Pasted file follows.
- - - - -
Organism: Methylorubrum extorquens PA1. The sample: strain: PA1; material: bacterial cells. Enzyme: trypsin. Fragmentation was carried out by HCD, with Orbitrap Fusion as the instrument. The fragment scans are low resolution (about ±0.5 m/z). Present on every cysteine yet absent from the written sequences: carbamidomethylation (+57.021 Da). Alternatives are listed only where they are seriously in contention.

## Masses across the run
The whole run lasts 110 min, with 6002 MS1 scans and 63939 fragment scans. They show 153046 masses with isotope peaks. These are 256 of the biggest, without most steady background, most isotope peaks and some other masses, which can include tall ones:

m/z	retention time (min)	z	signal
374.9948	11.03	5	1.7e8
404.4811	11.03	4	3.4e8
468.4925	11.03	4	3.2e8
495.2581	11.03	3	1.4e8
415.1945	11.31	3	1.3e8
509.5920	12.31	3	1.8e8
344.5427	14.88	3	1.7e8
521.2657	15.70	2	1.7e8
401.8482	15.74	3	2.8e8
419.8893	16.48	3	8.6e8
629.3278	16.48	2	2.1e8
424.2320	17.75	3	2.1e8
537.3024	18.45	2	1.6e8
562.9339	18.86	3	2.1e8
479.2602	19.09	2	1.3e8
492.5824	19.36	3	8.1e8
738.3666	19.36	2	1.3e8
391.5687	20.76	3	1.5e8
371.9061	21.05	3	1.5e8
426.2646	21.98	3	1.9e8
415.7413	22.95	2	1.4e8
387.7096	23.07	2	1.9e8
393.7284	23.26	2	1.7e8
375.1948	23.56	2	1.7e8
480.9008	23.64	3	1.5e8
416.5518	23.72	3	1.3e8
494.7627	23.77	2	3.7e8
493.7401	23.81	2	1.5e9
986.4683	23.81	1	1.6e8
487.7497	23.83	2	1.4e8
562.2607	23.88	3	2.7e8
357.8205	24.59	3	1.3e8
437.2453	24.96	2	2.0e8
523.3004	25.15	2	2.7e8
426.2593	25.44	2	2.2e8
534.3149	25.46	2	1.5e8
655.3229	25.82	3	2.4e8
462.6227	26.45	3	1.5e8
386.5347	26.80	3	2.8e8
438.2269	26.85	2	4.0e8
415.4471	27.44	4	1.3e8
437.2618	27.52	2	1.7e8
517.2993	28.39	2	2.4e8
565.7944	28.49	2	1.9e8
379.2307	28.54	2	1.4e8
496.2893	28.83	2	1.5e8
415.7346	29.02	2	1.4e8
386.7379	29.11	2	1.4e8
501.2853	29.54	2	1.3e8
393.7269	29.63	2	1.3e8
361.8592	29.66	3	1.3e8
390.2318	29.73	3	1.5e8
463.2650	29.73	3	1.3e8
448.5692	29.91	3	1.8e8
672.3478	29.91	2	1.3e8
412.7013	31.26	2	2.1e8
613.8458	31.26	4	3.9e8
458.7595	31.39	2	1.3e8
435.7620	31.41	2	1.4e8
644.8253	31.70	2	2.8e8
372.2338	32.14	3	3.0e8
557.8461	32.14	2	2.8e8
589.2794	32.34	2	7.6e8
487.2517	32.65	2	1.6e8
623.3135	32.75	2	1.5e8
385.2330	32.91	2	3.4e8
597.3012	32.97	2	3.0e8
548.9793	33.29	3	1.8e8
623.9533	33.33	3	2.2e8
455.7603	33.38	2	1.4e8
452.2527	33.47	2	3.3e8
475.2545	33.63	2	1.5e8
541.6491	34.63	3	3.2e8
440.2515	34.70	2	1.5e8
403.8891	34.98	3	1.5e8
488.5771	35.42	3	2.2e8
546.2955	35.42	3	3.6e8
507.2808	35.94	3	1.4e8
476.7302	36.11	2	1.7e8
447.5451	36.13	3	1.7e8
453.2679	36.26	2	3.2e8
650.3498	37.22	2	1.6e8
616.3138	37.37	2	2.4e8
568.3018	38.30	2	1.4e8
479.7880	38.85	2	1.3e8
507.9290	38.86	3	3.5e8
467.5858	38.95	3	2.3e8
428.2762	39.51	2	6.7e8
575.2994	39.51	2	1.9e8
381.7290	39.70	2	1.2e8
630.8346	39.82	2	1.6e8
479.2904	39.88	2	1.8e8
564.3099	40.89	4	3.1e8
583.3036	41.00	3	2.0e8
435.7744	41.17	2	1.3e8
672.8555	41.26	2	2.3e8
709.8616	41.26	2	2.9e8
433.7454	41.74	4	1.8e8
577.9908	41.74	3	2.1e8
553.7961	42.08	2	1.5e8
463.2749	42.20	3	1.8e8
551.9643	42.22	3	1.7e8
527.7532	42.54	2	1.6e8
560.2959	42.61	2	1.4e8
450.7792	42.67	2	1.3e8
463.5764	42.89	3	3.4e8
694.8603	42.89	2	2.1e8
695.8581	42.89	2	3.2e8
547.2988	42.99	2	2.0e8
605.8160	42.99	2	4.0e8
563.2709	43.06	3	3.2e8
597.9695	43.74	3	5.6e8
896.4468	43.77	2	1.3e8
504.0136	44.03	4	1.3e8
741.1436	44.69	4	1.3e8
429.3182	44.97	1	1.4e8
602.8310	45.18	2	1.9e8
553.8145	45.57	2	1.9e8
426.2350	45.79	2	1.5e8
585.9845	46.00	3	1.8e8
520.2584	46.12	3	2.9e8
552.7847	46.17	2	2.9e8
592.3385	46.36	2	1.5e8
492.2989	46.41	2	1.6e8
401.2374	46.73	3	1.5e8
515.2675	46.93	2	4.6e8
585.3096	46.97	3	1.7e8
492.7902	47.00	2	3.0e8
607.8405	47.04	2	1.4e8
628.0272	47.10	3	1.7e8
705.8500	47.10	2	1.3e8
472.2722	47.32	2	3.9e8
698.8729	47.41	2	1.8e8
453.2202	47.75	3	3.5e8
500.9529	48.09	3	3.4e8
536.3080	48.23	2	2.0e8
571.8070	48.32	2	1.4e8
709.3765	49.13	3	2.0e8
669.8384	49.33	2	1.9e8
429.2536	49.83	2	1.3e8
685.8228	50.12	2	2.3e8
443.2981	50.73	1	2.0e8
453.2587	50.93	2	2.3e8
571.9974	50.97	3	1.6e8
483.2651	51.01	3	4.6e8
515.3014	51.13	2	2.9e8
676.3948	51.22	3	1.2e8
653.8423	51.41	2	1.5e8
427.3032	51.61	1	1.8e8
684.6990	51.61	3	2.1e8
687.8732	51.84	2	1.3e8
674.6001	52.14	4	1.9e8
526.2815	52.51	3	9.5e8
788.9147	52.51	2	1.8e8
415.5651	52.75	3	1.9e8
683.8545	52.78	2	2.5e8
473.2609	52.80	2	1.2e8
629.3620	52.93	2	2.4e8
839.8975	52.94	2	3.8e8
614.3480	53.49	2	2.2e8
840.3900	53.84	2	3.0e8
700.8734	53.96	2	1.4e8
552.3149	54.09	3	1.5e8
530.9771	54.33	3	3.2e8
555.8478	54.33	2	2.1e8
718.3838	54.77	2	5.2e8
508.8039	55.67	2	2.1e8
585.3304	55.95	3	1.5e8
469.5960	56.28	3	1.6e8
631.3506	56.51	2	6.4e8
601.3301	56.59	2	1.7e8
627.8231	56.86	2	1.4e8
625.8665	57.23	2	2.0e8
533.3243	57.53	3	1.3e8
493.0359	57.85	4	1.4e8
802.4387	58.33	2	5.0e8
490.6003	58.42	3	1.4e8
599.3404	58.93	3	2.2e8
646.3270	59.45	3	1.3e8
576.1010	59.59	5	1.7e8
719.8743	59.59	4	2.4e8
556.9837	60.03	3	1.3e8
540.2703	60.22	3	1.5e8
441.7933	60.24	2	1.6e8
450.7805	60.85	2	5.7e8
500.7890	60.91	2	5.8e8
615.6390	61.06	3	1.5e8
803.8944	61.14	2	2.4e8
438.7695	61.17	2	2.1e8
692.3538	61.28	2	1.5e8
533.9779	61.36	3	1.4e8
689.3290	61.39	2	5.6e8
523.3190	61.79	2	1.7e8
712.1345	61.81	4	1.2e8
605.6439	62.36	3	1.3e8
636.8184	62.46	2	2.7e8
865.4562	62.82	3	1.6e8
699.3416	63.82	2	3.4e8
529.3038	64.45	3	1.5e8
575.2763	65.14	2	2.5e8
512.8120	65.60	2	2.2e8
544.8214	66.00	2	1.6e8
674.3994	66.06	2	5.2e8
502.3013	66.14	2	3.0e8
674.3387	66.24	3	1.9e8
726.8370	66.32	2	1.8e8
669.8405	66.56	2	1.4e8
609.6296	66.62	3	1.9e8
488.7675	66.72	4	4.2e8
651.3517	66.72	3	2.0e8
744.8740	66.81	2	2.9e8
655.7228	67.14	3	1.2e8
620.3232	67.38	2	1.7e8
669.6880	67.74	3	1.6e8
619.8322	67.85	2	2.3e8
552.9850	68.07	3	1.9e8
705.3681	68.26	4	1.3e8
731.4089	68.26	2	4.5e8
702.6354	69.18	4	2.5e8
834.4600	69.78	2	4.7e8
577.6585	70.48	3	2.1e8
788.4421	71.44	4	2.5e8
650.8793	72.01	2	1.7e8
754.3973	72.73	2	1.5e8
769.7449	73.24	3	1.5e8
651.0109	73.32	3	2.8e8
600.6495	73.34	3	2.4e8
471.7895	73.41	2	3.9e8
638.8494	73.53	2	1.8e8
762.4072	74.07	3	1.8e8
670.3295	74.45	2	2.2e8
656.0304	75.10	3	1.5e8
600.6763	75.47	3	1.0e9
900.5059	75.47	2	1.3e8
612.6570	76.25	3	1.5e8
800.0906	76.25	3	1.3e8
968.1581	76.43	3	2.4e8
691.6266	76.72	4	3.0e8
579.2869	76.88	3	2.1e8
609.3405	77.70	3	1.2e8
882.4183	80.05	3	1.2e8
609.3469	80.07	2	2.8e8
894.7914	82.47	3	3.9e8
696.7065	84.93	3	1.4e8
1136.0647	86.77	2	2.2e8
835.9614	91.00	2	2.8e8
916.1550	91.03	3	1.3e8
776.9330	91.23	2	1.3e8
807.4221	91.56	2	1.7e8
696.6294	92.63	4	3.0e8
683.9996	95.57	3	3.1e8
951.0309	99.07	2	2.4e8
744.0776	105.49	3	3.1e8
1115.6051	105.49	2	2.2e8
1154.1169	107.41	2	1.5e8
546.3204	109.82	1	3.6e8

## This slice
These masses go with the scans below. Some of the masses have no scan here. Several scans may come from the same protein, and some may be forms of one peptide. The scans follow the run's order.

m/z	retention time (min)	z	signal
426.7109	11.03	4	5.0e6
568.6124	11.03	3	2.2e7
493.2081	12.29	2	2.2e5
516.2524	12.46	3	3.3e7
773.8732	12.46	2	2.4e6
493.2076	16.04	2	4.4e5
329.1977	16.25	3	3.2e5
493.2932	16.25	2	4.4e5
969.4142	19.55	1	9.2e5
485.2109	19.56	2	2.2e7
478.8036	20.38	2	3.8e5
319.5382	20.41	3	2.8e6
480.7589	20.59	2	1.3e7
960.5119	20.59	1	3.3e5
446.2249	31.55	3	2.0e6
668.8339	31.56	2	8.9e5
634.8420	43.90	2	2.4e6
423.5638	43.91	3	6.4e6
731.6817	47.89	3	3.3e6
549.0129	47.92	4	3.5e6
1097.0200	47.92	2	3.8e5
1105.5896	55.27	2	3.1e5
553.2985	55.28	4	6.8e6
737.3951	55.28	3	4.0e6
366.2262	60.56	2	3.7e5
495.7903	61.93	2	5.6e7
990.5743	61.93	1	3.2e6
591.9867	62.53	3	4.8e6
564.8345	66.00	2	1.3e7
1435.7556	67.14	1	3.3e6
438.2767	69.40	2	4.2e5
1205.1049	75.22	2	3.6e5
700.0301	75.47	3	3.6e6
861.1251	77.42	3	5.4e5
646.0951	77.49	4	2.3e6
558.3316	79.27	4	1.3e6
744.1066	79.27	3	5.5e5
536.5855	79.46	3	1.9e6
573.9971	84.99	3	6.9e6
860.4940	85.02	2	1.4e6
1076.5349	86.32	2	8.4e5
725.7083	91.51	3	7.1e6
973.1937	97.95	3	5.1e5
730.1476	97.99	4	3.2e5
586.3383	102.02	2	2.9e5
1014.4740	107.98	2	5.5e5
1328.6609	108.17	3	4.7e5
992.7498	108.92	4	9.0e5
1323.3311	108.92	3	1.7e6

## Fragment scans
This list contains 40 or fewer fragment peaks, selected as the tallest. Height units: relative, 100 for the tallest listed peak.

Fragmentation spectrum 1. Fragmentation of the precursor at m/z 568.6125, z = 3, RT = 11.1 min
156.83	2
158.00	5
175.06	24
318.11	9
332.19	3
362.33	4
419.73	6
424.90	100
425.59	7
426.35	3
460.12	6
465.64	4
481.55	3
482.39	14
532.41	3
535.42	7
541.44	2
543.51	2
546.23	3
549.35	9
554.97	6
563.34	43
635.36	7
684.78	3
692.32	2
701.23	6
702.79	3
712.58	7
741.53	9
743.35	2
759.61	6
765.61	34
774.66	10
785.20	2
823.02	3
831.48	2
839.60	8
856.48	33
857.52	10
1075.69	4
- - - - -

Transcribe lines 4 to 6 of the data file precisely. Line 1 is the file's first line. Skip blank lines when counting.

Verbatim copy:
m/z	retention time (min)	z	signal
374.9948	11.03	5	1.7e8
404.4811	11.03	4	3.4e8